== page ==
You may be asked to restrict your sleep before the study, avoiding naps for example.
Notify the sleep clinic doctor of all medications (prescription and over-the-counter) and herbal supplements that you are taking, as they may alter test results.
Avoid caffeine-containing products for several days before the testing as they may cause you to take longer to fall asleep.
Sedatives should not be used during the sleep study as they can alter results. But if you typically use a prescribed or over-the-counter sleep medication, or if you have insomnia, check with the sleep clinic doctor about taking your medication so that you will sleep adequately during the study.
A sleep questionnaire or diary may be given to you (and your bed partner, if applicable) to complete ahead of time. Do your best to provide the most accurate responses.
Showering before going to the sleep lab may be helpful; however, avoid using lotion or oil on your skin because the electrodes may not adhere to the skin.
You may be encouraged to bring your own pajamas and pillow.
If needed, you may be able to shower and dress for work the morning after the sleep study.
Based on your medical condition, the sleep clinic doctor may request other specific preparation.
During the procedure
A sleep study is generally performed on an outpatient basis at night. Procedures may vary depending on your condition and the sleep clinic doctor's practices.
Generally, a sleep study (polysomnography) follows this process:
You will be asked to remove any jewelry or other objects that may interfere with the procedure.
You will be asked to change into pajamas or a hospital gown.
Small metal discs, or electrodes, will be positioned on your head and body for EEG, ECG, EOG, and EMG cables.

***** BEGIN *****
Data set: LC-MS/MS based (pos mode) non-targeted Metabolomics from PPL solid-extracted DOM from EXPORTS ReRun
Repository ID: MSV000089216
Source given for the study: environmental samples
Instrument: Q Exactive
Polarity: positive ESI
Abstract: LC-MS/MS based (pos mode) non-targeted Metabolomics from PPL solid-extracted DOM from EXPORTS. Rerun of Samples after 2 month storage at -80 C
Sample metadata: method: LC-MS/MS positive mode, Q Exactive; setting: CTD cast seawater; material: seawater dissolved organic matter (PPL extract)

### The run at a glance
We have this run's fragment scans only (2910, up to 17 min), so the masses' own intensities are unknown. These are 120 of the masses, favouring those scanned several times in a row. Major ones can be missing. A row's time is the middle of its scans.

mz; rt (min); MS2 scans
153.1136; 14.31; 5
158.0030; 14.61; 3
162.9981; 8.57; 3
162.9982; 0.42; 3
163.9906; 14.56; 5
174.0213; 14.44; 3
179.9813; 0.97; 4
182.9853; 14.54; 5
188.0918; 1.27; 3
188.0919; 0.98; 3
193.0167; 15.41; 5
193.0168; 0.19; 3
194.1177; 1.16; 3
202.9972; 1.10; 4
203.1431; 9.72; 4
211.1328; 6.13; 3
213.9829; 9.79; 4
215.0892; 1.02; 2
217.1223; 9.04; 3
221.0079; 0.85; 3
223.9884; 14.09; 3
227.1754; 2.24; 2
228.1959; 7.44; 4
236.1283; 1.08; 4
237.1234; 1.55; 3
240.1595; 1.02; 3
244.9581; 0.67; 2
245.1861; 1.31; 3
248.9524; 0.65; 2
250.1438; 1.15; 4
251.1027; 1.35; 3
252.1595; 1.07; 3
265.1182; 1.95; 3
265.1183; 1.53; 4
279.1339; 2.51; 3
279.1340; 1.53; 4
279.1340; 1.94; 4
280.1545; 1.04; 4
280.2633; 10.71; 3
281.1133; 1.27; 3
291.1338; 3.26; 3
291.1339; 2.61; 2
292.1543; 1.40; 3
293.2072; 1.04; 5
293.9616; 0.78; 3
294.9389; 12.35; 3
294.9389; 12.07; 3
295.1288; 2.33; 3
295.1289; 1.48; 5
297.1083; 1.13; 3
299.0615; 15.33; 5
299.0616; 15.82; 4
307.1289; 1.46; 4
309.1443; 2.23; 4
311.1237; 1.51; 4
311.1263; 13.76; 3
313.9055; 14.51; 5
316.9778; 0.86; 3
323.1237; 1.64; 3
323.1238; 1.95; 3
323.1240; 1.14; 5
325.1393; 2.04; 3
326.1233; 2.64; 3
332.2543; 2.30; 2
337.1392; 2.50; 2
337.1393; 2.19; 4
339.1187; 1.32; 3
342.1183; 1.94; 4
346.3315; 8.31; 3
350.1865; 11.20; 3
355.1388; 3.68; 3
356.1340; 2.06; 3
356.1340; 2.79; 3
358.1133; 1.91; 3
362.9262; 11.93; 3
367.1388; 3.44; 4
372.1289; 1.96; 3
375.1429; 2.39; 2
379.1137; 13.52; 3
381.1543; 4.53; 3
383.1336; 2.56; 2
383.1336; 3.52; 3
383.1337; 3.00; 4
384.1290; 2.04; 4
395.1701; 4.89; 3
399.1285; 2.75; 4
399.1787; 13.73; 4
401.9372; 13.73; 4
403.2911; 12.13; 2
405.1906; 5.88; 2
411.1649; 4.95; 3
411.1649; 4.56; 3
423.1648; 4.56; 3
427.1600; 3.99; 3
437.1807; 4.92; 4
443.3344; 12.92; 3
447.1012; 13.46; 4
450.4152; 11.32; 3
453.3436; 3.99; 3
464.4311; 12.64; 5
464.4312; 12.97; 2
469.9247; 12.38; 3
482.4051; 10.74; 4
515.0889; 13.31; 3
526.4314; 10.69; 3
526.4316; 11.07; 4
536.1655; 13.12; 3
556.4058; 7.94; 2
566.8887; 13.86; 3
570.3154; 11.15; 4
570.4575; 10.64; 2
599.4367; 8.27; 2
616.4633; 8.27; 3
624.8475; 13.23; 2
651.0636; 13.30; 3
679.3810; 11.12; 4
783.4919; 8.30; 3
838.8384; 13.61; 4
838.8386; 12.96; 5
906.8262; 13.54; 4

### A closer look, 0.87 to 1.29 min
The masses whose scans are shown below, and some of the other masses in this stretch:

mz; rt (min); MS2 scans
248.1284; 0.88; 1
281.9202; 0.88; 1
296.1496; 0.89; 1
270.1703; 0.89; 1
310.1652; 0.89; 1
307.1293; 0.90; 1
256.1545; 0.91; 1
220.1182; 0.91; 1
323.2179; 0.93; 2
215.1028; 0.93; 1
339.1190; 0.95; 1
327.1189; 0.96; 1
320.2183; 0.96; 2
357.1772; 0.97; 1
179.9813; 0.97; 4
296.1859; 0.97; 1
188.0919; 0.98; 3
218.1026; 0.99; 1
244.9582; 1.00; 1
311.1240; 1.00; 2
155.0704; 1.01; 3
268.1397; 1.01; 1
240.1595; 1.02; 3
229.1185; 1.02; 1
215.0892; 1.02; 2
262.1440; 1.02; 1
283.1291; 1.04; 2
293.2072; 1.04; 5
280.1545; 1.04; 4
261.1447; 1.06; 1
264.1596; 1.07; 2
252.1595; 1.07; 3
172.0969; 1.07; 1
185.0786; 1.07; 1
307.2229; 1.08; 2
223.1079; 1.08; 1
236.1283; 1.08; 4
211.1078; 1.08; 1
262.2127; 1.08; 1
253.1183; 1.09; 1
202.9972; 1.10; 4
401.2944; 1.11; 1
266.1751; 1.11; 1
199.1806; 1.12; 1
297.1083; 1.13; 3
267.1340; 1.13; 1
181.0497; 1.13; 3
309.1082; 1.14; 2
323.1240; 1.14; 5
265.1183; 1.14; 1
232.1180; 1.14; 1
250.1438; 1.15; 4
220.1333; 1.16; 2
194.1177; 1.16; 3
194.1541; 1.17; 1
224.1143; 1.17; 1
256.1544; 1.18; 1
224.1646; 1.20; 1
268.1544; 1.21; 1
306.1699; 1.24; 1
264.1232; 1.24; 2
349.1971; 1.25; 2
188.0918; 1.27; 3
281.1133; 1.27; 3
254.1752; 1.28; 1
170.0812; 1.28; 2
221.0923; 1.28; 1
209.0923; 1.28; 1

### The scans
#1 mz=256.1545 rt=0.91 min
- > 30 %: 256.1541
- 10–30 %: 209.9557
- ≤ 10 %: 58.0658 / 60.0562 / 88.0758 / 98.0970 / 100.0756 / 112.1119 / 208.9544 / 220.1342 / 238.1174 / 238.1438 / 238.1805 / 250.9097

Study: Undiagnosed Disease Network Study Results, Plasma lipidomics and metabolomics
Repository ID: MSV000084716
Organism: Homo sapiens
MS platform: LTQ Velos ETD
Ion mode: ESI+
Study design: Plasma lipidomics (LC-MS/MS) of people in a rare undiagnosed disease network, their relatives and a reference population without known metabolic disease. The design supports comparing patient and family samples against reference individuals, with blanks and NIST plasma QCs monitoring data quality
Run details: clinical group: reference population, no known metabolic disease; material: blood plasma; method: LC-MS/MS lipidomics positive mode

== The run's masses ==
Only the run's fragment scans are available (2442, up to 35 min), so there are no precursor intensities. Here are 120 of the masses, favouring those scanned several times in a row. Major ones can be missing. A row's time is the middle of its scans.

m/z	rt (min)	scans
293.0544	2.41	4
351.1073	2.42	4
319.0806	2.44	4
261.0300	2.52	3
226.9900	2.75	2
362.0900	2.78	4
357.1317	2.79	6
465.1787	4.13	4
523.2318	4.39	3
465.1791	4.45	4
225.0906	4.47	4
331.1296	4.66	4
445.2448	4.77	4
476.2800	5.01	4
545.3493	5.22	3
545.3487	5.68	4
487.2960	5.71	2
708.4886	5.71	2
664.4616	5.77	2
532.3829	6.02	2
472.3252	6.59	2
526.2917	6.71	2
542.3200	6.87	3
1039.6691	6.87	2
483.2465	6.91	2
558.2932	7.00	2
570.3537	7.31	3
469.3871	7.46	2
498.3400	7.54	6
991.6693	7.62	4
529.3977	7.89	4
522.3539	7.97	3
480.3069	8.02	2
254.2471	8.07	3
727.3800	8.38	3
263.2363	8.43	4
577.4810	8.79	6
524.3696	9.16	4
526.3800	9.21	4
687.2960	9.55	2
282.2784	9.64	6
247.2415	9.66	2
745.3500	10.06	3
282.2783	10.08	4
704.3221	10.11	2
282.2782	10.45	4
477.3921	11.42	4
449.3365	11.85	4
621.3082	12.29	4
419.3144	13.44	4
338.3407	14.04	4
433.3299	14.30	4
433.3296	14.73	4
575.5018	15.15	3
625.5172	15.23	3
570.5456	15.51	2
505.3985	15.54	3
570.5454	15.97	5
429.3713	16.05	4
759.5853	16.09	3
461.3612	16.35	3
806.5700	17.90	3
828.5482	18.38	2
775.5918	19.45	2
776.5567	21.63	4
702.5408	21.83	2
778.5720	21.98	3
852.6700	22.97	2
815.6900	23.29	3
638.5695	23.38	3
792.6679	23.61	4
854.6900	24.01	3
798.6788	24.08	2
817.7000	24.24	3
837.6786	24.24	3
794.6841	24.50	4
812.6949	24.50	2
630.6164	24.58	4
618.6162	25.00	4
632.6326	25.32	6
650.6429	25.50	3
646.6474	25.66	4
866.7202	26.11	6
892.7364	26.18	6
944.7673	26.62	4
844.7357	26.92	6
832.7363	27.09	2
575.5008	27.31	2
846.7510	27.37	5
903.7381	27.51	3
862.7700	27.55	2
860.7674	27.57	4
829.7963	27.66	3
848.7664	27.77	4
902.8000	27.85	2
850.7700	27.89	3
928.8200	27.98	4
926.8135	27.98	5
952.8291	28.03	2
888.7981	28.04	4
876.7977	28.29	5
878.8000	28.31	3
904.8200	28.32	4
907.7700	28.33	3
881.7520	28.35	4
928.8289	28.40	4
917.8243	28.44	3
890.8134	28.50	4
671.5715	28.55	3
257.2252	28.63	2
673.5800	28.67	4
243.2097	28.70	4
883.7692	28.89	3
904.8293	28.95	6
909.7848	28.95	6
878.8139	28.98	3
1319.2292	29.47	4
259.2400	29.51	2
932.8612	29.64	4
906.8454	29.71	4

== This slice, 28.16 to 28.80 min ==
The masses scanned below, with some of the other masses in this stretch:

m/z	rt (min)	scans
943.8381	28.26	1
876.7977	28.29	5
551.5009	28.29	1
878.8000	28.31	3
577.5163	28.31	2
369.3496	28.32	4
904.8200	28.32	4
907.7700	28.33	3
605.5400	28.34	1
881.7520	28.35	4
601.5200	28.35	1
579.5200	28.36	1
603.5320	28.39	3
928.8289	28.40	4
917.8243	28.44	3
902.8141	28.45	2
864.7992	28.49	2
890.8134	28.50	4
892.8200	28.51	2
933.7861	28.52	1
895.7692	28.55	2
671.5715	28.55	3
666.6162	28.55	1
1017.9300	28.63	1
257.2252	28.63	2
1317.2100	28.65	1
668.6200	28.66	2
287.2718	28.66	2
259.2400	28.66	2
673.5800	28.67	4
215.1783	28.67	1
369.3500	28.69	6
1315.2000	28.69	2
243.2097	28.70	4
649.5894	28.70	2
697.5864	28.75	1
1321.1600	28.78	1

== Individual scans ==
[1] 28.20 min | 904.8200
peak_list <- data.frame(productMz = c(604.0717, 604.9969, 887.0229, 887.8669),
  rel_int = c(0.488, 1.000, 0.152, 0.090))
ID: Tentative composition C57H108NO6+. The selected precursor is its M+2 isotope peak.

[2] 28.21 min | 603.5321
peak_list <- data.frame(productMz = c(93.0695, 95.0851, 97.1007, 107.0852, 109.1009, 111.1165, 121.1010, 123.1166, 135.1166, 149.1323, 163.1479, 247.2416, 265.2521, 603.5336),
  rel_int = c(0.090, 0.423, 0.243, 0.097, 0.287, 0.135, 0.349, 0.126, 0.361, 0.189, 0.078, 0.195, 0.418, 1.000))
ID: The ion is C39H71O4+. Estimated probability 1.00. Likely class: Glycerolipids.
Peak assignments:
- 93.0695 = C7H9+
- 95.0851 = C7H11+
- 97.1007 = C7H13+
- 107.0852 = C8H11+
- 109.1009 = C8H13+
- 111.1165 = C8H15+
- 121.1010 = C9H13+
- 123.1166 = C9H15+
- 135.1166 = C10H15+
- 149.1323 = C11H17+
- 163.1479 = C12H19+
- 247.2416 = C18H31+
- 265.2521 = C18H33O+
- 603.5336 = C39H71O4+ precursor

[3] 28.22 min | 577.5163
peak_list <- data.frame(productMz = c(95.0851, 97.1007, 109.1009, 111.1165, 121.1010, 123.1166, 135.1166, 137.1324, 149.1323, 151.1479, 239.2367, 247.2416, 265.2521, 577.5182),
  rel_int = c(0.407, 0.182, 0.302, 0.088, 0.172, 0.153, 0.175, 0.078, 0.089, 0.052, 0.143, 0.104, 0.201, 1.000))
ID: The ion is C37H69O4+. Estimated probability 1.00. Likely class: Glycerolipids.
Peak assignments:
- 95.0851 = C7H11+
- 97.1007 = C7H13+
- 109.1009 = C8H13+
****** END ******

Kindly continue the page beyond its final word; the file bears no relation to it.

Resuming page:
Pulse oximetry, which measures the oxygen level in the blood vessels, and air flow monitors, which measure breathing, will be applied to the finger and face, respectively.
The temperature of the room may need to be maintained at a certain level, but blankets can be adjusted as needed.
Lights will be turned off and monitoring will begin before you fall asleep.
For multiple sleep latency testing (MSLT), short nap periods will be assigned at intervals.
For multiple wake testing (MWT), you will be asked to try and stay awake for certain periods of time.
When the study has been completed, the electrodes and other devices will be removed.
After the procedure
Generally, no special care is required after a sleep study and results may take several days. However, the sleep clinic doctor may give you additional or alternate instructions after the procedure, depending on your particular situation.
The content provided here is for informational purposes only, and was not designed to diagnose or treat a health problem or disease, or replace the professional medical advice you receive from your health care provider. Please consult your health care provider with any questions or concerns you may have regarding your condition.
This page contains links to other websites with information about this procedure and related health conditions. We hope you find these sites helpful, but please remember we do not control or endorse the information presented on these websites, nor do these sites endorse the information contained here.
American Academy of Family Physicians
American Academy of Sleep Medicine
American Board of Sleep Medicine
American Lung Association
National Heart, Lung, and Blood Institute (NHLBI)
National Institutes of Health (NIH)
National Library of Medicine
National Sleep Foundation
National Institute of Neurological Disorders and Stroke